Beware! 1 Tricky Way the CRA Will Tax Your $6,000 TFSA

It might be enticing for TFSA users to invest in U.S. stocks because of the market rally. However, you risk paying a withholding tax on dividend income if you do. Instead, Invest in Canadian equities like the Enbridge stock to earn higher tax-free income.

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U.S. equities rose to all-time highs on January 7, 2021, following the confirmation of Joe Biden by Congress as the new President. All three major indexes eventually finished the first week of the year at record levels. The Nasdaq Composite Index breached 13,000 for the first time after posting four straight weeks of gains.

Tech heavyweights Apple, Alphabet, and Microsoft, were among the top gainers. News that president-elect Biden will introduce more financial aid to Americans help propped the stock market. The December U.S. jobs report, the worst since April 2020, didn’t dampen investors in Canada.

Many Tax-Free Saving Account (TFSA) users in Canada might be thinking of using their new $6,000 TFSA contribution limit in 2021 to purchase high-yield U.S. dividend stocks. However, please don’t do it unless you know the rules and the tax implications.

Withholding tax on foreign dividends

The CRA allows TSFA contributions in foreign funds, although the tax agency will convert the value first to Canadian dollars. The resulting value will be the basis to compute the TFSA contribution amount. Should the exchange rate calculation exceed the available contribution, the CRA will deem it as over-contribution and levy a 1% penalty tax on the excess amount.

Foreign stocks are eligible investments, too, as long as the chosen stock belongs to the CRA’s approved list of designated exchanges. If you insist on investing in dividend stocks outside Canada, you will lose the tax advantage in your TFSA. Dividend income from a foreign country is subject to a 15% withholding tax.

Penalty tax on non-qualifying investments

The CRA also charges a penalty if a TFSA user holds a non-qualifying investment in the account. If your foreign stock is delisted then moves to over-the-counter (OTC), it automatically becomes a non-qualified investment. Publicly-listed Canadian companies can also move to the OTC, although the CRA could still consider them a qualified TFSA investment.

Holding a non-qualifying investment in your TFSA is costly, if not expensive. The CRA will charge you a one-time penalty tax equivalent to 50% of the investment’s fair market value at the purchase date.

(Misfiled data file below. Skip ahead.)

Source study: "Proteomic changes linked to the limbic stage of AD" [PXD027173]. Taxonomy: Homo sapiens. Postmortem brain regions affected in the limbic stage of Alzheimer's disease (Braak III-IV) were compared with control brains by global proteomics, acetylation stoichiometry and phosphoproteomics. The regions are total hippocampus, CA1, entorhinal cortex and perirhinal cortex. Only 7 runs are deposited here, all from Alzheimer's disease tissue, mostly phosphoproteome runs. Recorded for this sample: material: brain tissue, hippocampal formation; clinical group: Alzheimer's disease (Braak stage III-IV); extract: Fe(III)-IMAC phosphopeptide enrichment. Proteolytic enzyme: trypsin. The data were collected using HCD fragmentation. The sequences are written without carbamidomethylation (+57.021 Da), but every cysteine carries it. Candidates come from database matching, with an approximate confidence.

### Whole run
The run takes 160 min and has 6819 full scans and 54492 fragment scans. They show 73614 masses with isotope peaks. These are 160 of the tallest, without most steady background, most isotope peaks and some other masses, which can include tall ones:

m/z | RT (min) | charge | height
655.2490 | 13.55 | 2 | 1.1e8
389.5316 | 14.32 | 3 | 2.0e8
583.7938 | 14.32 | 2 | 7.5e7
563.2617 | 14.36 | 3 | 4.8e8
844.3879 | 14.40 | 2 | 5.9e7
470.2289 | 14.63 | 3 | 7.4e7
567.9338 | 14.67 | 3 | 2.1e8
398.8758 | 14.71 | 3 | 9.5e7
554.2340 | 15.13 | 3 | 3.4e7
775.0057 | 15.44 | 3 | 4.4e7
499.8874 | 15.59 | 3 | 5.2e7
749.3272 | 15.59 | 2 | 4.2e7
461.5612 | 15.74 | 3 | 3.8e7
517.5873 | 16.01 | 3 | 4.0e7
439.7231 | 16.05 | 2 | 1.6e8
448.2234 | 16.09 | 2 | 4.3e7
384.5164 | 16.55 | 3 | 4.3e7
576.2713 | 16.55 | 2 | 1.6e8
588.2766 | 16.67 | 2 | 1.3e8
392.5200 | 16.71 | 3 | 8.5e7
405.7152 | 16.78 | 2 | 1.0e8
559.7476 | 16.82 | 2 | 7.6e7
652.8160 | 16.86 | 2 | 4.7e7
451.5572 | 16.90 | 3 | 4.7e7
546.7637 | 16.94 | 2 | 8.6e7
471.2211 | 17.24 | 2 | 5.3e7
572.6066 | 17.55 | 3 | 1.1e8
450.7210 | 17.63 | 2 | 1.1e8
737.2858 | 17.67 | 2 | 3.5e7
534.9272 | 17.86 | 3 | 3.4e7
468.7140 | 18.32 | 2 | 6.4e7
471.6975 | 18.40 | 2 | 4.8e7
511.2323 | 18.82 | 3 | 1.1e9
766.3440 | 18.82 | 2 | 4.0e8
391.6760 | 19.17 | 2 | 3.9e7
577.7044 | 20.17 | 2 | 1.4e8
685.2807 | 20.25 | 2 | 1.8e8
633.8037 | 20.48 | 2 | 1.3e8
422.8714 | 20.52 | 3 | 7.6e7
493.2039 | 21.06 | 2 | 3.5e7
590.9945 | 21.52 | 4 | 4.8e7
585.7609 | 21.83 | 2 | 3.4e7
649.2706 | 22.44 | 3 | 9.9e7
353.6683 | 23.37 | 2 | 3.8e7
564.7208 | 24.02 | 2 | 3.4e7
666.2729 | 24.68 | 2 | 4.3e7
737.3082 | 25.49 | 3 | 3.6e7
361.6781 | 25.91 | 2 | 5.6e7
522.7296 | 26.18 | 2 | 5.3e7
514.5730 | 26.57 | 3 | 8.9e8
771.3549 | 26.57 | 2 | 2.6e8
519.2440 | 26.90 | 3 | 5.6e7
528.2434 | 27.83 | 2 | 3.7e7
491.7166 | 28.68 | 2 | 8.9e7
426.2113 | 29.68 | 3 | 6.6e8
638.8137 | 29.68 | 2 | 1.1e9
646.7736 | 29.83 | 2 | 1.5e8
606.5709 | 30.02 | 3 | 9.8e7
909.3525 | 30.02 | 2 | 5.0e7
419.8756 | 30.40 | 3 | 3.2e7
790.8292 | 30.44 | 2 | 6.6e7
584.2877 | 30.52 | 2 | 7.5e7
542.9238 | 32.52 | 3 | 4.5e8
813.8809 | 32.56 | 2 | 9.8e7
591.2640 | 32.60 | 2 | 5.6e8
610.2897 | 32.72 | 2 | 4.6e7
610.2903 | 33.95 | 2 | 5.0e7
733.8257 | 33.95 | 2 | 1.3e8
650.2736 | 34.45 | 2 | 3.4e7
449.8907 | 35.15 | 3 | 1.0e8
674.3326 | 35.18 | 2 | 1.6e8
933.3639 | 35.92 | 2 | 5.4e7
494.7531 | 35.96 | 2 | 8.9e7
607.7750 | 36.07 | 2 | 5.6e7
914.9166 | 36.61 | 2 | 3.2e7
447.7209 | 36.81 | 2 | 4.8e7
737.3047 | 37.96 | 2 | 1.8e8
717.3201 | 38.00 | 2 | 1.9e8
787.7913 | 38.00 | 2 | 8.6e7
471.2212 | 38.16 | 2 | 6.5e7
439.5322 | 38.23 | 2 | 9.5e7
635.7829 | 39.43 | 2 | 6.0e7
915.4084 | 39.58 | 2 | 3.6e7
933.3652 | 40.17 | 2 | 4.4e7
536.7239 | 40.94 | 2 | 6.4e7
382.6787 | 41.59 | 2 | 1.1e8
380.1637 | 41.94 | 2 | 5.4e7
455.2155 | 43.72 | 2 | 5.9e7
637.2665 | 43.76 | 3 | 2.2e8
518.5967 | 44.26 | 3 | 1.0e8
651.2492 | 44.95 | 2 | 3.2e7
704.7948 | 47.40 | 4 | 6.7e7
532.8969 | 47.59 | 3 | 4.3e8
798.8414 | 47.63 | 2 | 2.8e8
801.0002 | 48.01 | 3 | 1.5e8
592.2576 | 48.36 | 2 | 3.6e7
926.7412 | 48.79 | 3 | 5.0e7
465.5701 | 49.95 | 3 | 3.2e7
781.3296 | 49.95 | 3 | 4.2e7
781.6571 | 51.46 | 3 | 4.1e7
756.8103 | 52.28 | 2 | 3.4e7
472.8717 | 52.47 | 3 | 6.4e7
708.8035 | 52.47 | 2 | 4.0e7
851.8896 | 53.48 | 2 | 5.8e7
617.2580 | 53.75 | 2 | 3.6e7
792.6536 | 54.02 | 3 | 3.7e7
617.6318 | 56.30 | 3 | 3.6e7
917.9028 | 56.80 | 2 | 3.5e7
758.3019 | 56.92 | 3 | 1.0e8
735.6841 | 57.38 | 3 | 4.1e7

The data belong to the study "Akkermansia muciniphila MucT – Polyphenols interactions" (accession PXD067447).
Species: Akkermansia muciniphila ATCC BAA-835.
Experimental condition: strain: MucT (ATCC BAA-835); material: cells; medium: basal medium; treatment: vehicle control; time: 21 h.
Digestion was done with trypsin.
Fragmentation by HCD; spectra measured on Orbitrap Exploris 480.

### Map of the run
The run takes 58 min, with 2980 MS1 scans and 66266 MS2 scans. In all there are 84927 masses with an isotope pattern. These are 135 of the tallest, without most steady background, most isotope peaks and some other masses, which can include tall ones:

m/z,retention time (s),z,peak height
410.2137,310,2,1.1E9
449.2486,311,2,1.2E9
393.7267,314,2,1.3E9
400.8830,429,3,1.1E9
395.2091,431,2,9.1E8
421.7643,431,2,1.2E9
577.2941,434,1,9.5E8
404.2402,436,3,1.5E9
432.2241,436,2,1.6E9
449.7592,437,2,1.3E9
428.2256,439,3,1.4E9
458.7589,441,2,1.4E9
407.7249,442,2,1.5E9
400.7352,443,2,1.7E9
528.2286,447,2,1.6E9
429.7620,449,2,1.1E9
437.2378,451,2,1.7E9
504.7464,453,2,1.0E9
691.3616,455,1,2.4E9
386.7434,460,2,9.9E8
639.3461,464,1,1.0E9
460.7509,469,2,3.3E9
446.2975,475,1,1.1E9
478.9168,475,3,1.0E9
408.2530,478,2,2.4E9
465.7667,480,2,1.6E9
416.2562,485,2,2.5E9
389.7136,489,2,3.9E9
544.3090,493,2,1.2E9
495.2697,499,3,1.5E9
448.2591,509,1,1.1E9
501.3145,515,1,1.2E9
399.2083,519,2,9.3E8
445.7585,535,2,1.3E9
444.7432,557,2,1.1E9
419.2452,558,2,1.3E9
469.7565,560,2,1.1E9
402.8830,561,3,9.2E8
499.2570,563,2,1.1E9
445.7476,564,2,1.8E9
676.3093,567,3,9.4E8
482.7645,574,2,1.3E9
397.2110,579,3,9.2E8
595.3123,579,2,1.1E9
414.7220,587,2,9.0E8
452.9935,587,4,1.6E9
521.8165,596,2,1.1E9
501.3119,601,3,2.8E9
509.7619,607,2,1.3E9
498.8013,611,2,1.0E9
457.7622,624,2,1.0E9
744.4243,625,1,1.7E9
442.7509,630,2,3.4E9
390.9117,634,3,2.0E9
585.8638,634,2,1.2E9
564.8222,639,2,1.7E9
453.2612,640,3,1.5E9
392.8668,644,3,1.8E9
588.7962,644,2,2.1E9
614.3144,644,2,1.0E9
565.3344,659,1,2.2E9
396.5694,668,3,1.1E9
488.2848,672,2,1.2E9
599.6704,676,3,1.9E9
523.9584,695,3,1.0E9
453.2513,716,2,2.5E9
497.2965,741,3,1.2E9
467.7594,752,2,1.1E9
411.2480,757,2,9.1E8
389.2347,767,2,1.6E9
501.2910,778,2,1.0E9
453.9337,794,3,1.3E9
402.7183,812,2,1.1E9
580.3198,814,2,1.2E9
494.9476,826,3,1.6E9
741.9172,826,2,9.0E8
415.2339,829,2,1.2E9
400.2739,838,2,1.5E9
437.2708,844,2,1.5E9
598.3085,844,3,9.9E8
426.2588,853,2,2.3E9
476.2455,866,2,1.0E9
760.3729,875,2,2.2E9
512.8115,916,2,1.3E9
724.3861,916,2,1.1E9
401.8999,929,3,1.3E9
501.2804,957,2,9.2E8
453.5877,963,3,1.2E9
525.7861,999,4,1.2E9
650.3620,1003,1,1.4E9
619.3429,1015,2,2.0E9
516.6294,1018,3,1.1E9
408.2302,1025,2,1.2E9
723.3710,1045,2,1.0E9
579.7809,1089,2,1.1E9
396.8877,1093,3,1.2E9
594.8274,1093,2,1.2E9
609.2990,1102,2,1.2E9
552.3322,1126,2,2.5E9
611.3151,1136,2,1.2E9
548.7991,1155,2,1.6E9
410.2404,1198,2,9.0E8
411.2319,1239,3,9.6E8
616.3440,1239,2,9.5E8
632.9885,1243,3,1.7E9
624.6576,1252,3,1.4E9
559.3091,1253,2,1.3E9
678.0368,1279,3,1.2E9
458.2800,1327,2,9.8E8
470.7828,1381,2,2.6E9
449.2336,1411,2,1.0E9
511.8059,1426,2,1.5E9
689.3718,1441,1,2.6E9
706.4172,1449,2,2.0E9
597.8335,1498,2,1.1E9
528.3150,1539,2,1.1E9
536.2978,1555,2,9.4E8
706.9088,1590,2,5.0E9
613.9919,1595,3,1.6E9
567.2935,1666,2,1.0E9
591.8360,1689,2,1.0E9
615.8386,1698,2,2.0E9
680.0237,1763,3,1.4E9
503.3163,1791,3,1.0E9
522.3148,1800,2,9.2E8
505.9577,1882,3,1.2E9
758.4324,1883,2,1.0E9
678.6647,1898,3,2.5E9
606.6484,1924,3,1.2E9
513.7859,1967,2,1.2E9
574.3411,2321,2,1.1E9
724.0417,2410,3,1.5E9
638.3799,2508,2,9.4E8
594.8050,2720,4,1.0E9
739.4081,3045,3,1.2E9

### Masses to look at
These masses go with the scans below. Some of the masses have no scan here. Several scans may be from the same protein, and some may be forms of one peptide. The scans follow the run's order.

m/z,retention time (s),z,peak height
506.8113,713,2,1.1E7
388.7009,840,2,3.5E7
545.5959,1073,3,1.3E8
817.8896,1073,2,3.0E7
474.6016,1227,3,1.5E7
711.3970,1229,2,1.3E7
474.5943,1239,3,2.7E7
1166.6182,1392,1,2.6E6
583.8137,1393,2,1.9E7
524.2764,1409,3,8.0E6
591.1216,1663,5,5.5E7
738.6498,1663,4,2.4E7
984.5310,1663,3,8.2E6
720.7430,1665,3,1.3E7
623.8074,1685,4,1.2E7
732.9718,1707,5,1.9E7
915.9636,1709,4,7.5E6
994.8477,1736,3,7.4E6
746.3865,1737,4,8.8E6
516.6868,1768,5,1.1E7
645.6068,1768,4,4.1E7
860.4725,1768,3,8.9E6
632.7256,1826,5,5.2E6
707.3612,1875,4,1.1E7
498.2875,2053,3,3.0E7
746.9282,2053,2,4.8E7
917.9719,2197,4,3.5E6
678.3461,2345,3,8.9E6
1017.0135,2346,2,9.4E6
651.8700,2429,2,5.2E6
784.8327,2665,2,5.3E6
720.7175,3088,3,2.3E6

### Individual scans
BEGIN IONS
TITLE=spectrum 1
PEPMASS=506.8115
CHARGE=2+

Best-in-class TFSA investment

The Toronto Stock Exchange (TSX) has performed pretty well in recovering the mid-March 2020 market crash losses. Likewise, Canada’s primary stock market finished at an all-time high of 18,042.10 on January 8, 2021. Enbridge (TSX:ENB)(NYSE:ENB) is the hands-down choice if you’re looking for a high-yield, dependable dividend stock.

This top-tier energy stock trades in both the Canadian and American stock exchanges. While Enbridge’s total return in 2020 was -15%, investors enjoyed a lucrative 7.88% dividend. Your $6,000 TFSA contribution will generate $472.80 in tax-free income. The energy sector suffered a beating from the crisis, but it doesn’t mean that Enbridge is a risky investment choice.

The $85.83 billion energy infrastructure company is a Dividend Aristocrat. Enbridge has raised its dividends for 25 consecutive years. Furthermore, it stands above the rest in the sector because it functions more like a utility stock. It generates stable cash flows from fee-based contracts.

Make the wise move

In conclusion, it makes no sense for TFSA users to risk paying taxes because the preference is in foreign stocks. You can purchase Enbridge at 42.38 per share today and never sell again. Your tax-free income could be for life

This article represents the opinion of the writer, who may disagree with the “official” recommendation position of a Motley Fool premium service or advisor. We’re Motley! Questioning an investing thesis — even one of our own — helps us all think critically about investing and make decisions that help us become smarter, happier, and richer, so we sometimes publish articles that may not be in line with recommendations, rankings or other content.

Suzanne Frey, an executive at Alphabet, is a member of The Motley Fool’s board of directors. Teresa Kersten, an employee of LinkedIn, a Microsoft subsidiary, is a member of The Motley Fool’s board of directors. Fool contributor Christopher Liew has no position in any of the stocks mentioned. David Gardner owns shares of Alphabet (A shares), Alphabet (C shares), and Apple. Tom Gardner owns shares of Alphabet (A shares) and Alphabet (C shares). The Motley Fool owns shares of and recommends Alphabet (A shares), Alphabet (C shares), Apple, Enbridge, and Microsoft.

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